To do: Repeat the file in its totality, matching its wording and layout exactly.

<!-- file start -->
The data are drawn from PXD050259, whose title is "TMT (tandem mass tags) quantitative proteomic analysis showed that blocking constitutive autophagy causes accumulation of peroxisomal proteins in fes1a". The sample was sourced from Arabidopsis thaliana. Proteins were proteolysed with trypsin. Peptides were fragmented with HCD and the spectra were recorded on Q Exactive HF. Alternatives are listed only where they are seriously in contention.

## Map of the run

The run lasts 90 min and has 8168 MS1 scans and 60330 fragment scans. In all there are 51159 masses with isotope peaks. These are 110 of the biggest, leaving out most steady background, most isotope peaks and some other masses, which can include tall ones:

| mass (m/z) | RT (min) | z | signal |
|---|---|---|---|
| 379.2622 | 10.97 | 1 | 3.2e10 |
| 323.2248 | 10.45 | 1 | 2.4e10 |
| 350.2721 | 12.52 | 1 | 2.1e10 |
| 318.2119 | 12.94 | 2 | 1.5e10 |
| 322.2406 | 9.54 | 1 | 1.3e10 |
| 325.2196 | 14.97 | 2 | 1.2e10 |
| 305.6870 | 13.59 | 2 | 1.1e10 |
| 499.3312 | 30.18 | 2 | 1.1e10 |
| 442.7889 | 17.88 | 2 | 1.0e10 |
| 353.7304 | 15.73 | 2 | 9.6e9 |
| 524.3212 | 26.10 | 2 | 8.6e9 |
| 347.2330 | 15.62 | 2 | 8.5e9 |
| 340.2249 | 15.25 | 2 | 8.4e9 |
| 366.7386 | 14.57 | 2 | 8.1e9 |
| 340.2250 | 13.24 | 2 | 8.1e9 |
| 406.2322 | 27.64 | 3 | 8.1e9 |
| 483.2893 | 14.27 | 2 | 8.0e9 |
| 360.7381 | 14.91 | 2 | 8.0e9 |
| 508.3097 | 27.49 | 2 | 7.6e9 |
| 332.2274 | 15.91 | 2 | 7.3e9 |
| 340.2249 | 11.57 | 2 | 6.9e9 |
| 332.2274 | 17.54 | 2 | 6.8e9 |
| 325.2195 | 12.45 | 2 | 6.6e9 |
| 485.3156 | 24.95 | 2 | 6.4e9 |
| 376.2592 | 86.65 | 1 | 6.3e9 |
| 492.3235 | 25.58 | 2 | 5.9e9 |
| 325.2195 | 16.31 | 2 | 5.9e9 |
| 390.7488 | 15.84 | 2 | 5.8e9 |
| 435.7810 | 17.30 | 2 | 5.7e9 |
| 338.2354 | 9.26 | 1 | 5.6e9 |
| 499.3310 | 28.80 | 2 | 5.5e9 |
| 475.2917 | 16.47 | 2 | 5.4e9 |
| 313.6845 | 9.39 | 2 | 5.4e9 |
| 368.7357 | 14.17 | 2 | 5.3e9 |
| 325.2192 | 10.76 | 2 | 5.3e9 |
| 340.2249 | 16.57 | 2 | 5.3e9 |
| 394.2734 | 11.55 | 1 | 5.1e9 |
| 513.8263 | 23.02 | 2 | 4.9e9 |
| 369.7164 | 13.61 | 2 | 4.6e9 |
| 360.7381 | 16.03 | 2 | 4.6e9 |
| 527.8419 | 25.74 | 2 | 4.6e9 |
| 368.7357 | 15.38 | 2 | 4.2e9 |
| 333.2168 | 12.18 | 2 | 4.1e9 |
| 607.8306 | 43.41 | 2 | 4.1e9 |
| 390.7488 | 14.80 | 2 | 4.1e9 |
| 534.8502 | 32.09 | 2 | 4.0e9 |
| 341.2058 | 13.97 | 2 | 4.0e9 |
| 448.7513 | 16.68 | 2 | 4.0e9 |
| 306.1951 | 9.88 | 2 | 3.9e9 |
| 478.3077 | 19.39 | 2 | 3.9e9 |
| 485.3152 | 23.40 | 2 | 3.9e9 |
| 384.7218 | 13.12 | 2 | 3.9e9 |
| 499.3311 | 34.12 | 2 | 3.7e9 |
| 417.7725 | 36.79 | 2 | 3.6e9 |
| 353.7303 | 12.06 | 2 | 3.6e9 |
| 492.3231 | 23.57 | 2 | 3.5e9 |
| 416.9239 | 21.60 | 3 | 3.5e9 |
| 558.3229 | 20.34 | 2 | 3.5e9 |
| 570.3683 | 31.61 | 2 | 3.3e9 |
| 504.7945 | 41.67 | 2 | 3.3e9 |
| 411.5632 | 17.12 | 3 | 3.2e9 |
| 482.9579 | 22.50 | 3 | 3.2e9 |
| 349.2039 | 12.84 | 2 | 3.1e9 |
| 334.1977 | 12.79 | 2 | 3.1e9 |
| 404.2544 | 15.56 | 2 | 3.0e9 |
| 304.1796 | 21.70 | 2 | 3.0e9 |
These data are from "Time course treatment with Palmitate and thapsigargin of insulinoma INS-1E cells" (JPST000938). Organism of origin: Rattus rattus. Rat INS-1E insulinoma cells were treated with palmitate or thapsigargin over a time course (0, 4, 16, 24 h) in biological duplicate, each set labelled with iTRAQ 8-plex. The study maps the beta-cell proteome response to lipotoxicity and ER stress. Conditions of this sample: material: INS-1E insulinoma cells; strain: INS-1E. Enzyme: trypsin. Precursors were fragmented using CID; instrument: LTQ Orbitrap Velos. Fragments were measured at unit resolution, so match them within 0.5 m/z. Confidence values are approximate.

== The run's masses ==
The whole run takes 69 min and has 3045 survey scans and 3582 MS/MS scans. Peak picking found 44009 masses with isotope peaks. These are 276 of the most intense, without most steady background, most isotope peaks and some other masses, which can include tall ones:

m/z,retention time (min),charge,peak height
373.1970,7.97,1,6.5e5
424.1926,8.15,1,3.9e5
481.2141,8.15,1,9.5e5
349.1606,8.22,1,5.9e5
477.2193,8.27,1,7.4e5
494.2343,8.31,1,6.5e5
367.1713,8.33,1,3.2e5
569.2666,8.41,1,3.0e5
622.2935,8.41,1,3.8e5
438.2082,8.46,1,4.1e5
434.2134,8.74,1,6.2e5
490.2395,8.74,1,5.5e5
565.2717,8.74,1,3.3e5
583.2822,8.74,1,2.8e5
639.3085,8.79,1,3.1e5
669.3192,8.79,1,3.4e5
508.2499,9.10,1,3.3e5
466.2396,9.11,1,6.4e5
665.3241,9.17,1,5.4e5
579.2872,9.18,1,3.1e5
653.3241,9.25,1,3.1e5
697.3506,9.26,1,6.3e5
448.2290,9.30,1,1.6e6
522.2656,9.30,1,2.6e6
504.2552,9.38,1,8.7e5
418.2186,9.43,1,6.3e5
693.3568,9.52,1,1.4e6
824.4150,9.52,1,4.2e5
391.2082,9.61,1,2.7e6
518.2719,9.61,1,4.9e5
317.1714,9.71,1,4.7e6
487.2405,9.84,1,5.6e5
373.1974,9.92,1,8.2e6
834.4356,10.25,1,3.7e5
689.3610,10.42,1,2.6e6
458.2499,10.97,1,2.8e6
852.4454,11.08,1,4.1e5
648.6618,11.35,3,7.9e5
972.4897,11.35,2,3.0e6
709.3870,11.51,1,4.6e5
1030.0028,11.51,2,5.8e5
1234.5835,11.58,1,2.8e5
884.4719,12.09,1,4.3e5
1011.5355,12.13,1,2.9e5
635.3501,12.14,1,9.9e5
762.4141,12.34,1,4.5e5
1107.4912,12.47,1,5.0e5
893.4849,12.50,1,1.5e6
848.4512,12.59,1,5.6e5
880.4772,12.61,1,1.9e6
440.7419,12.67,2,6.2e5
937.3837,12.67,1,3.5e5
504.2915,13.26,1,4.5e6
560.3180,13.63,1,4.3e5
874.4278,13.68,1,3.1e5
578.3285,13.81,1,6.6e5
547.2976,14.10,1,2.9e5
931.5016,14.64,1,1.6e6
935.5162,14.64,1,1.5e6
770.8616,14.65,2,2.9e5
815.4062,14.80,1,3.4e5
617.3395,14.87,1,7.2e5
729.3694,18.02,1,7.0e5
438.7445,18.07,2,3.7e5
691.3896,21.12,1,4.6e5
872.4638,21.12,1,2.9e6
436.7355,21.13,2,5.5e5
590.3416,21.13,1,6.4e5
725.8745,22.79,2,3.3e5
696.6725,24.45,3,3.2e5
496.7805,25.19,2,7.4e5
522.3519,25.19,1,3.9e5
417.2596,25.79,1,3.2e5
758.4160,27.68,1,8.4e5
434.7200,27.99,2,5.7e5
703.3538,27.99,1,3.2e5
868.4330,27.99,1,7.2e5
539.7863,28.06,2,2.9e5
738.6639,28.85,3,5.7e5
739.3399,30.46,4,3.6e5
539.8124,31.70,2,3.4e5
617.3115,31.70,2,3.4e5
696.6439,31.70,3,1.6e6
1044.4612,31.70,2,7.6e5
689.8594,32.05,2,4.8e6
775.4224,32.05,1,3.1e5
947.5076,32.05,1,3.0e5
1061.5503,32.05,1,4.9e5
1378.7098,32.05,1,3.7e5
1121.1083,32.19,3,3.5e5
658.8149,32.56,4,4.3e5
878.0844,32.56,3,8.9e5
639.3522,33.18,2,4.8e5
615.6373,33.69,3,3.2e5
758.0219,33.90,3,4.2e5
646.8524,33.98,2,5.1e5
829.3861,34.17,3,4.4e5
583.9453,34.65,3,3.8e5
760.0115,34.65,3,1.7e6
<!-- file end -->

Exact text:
The data are drawn from PXD050259, whose title is "TMT (tandem mass tags) quantitative proteomic analysis showed that blocking constitutive autophagy causes accumulation of peroxisomal proteins in fes1a". The sample was sourced from Arabidopsis thaliana. Proteins were proteolysed with trypsin. Peptides were fragmented with HCD and the spectra were recorded on Q Exactive HF. Alternatives are listed only where they are seriously in contention.

## Map of the run

The run lasts 90 min and has 8168 MS1 scans and 60330 fragment scans. In all there are 51159 masses with isotope peaks. These are 110 of the biggest, leaving out most steady background, most isotope peaks and some other masses, which can include tall ones:

| mass (m/z) | RT (min) | z | signal |
|---|---|---|---|
| 379.2622 | 10.97 | 1 | 3.2e10 |
| 323.2248 | 10.45 | 1 | 2.4e10 |
| 350.2721 | 12.52 | 1 | 2.1e10 |
| 318.2119 | 12.94 | 2 | 1.5e10 |
| 322.2406 | 9.54 | 1 | 1.3e10 |
| 325.2196 | 14.97 | 2 | 1.2e10 |
| 305.6870 | 13.59 | 2 | 1.1e10 |
| 499.3312 | 30.18 | 2 | 1.1e10 |
| 442.7889 | 17.88 | 2 | 1.0e10 |
| 353.7304 | 15.73 | 2 | 9.6e9 |
| 524.3212 | 26.10 | 2 | 8.6e9 |
| 347.2330 | 15.62 | 2 | 8.5e9 |
| 340.2249 | 15.25 | 2 | 8.4e9 |
| 366.7386 | 14.57 | 2 | 8.1e9 |
| 340.2250 | 13.24 | 2 | 8.1e9 |
| 406.2322 | 27.64 | 3 | 8.1e9 |
| 483.2893 | 14.27 | 2 | 8.0e9 |
| 360.7381 | 14.91 | 2 | 8.0e9 |
| 508.3097 | 27.49 | 2 | 7.6e9 |
| 332.2274 | 15.91 | 2 | 7.3e9 |
| 340.2249 | 11.57 | 2 | 6.9e9 |
| 332.2274 | 17.54 | 2 | 6.8e9 |
| 325.2195 | 12.45 | 2 | 6.6e9 |
| 485.3156 | 24.95 | 2 | 6.4e9 |
| 376.2592 | 86.65 | 1 | 6.3e9 |
| 492.3235 | 25.58 | 2 | 5.9e9 |
| 325.2195 | 16.31 | 2 | 5.9e9 |
| 390.7488 | 15.84 | 2 | 5.8e9 |
| 435.7810 | 17.30 | 2 | 5.7e9 |
| 338.2354 | 9.26 | 1 | 5.6e9 |
| 499.3310 | 28.80 | 2 | 5.5e9 |
| 475.2917 | 16.47 | 2 | 5.4e9 |
| 313.6845 | 9.39 | 2 | 5.4e9 |
| 368.7357 | 14.17 | 2 | 5.3e9 |
| 325.2192 | 10.76 | 2 | 5.3e9 |
| 340.2249 | 16.57 | 2 | 5.3e9 |
| 394.2734 | 11.55 | 1 | 5.1e9 |
| 513.8263 | 23.02 | 2 | 4.9e9 |
| 369.7164 | 13.61 | 2 | 4.6e9 |
| 360.7381 | 16.03 | 2 | 4.6e9 |
| 527.8419 | 25.74 | 2 | 4.6e9 |
| 368.7357 | 15.38 | 2 | 4.2e9 |
| 333.2168 | 12.18 | 2 | 4.1e9 |
| 607.8306 | 43.41 | 2 | 4.1e9 |
| 390.7488 | 14.80 | 2 | 4.1e9 |
| 534.8502 | 32.09 | 2 | 4.0e9 |
| 341.2058 | 13.97 | 2 | 4.0e9 |
| 448.7513 | 16.68 | 2 | 4.0e9 |
| 306.1951 | 9.88 | 2 | 3.9e9 |
| 478.3077 | 19.39 | 2 | 3.9e9 |
| 485.3152 | 23.40 | 2 | 3.9e9 |
| 384.7218 | 13.12 | 2 | 3.9e9 |
| 499.3311 | 34.12 | 2 | 3.7e9 |
| 417.7725 | 36.79 | 2 | 3.6e9 |
| 353.7303 | 12.06 | 2 | 3.6e9 |
| 492.3231 | 23.57 | 2 | 3.5e9 |
| 416.9239 | 21.60 | 3 | 3.5e9 |
| 558.3229 | 20.34 | 2 | 3.5e9 |
| 570.3683 | 31.61 | 2 | 3.3e9 |
| 504.7945 | 41.67 | 2 | 3.3e9 |
| 411.5632 | 17.12 | 3 | 3.2e9 |
| 482.9579 | 22.50 | 3 | 3.2e9 |
| 349.2039 | 12.84 | 2 | 3.1e9 |
| 334.1977 | 12.79 | 2 | 3.1e9 |
| 404.2544 | 15.56 | 2 | 3.0e9 |
| 304.1796 | 21.70 | 2 | 3.0e9 |
These data are from "Time course treatment with Palmitate and thapsigargin of insulinoma INS-1E cells" (JPST000938). Organism of origin: Rattus rattus. Rat INS-1E insulinoma cells were treated with palmitate or thapsigargin over a time course (0, 4, 16, 24 h) in biological duplicate, each set labelled with iTRAQ 8-plex. The study maps the beta-cell proteome response to lipotoxicity and ER stress. Conditions of this sample: material: INS-1E insulinoma cells; strain: INS-1E. Enzyme: trypsin. Precursors were fragmented using CID; instrument: LTQ Orbitrap Velos. Fragments were measured at unit resolution, so match them within 0.5 m/z. Confidence values are approximate.

== The run's masses ==
The whole run takes 69 min and has 3045 survey scans and 3582 MS/MS scans. Peak picking found 44009 masses with isotope peaks. These are 276 of the most intense, without most steady background, most isotope peaks and some other masses, which can include tall ones:

m/z,retention time (min),charge,peak height
373.1970,7.97,1,6.5e5
424.1926,8.15,1,3.9e5
481.2141,8.15,1,9.5e5
349.1606,8.22,1,5.9e5
477.2193,8.27,1,7.4e5
494.2343,8.31,1,6.5e5
367.1713,8.33,1,3.2e5
569.2666,8.41,1,3.0e5
622.2935,8.41,1,3.8e5
438.2082,8.46,1,4.1e5
434.2134,8.74,1,6.2e5
490.2395,8.74,1,5.5e5
565.2717,8.74,1,3.3e5
583.2822,8.74,1,2.8e5
639.3085,8.79,1,3.1e5
669.3192,8.79,1,3.4e5
508.2499,9.10,1,3.3e5
466.2396,9.11,1,6.4e5
665.3241,9.17,1,5.4e5
579.2872,9.18,1,3.1e5
653.3241,9.25,1,3.1e5
697.3506,9.26,1,6.3e5
448.2290,9.30,1,1.6e6
522.2656,9.30,1,2.6e6
504.2552,9.38,1,8.7e5
418.2186,9.43,1,6.3e5
693.3568,9.52,1,1.4e6
824.4150,9.52,1,4.2e5
391.2082,9.61,1,2.7e6
518.2719,9.61,1,4.9e5
317.1714,9.71,1,4.7e6
487.2405,9.84,1,5.6e5
373.1974,9.92,1,8.2e6
834.4356,10.25,1,3.7e5
689.3610,10.42,1,2.6e6
458.2499,10.97,1,2.8e6
852.4454,11.08,1,4.1e5
648.6618,11.35,3,7.9e5
972.4897,11.35,2,3.0e6
709.3870,11.51,1,4.6e5
1030.0028,11.51,2,5.8e5
1234.5835,11.58,1,2.8e5
884.4719,12.09,1,4.3e5
1011.5355,12.13,1,2.9e5
635.3501,12.14,1,9.9e5
762.4141,12.34,1,4.5e5
1107.4912,12.47,1,5.0e5
893.4849,12.50,1,1.5e6
848.4512,12.59,1,5.6e5
880.4772,12.61,1,1.9e6
440.7419,12.67,2,6.2e5
937.3837,12.67,1,3.5e5
504.2915,13.26,1,4.5e6
560.3180,13.63,1,4.3e5
874.4278,13.68,1,3.1e5
578.3285,13.81,1,6.6e5
547.2976,14.10,1,2.9e5
931.5016,14.64,1,1.6e6
935.5162,14.64,1,1.5e6
770.8616,14.65,2,2.9e5
815.4062,14.80,1,3.4e5
617.3395,14.87,1,7.2e5
729.3694,18.02,1,7.0e5
438.7445,18.07,2,3.7e5
691.3896,21.12,1,4.6e5
872.4638,21.12,1,2.9e6
436.7355,21.13,2,5.5e5
590.3416,21.13,1,6.4e5
725.8745,22.79,2,3.3e5
696.6725,24.45,3,3.2e5
496.7805,25.19,2,7.4e5
522.3519,25.19,1,3.9e5
417.2596,25.79,1,3.2e5
758.4160,27.68,1,8.4e5
434.7200,27.99,2,5.7e5
703.3538,27.99,1,3.2e5
868.4330,27.99,1,7.2e5
539.7863,28.06,2,2.9e5
738.6639,28.85,3,5.7e5
739.3399,30.46,4,3.6e5
539.8124,31.70,2,3.4e5
617.3115,31.70,2,3.4e5
696.6439,31.70,3,1.6e6
1044.4612,31.70,2,7.6e5
689.8594,32.05,2,4.8e6
775.4224,32.05,1,3.1e5
947.5076,32.05,1,3.0e5
1061.5503,32.05,1,4.9e5
1378.7098,32.05,1,3.7e5
1121.1083,32.19,3,3.5e5
658.8149,32.56,4,4.3e5
878.0844,32.56,3,8.9e5
639.3522,33.18,2,4.8e5
615.6373,33.69,3,3.2e5
758.0219,33.90,3,4.2e5
646.8524,33.98,2,5.1e5
829.3861,34.17,3,4.4e5
583.9453,34.65,3,3.8e5
760.0115,34.65,3,1.7e6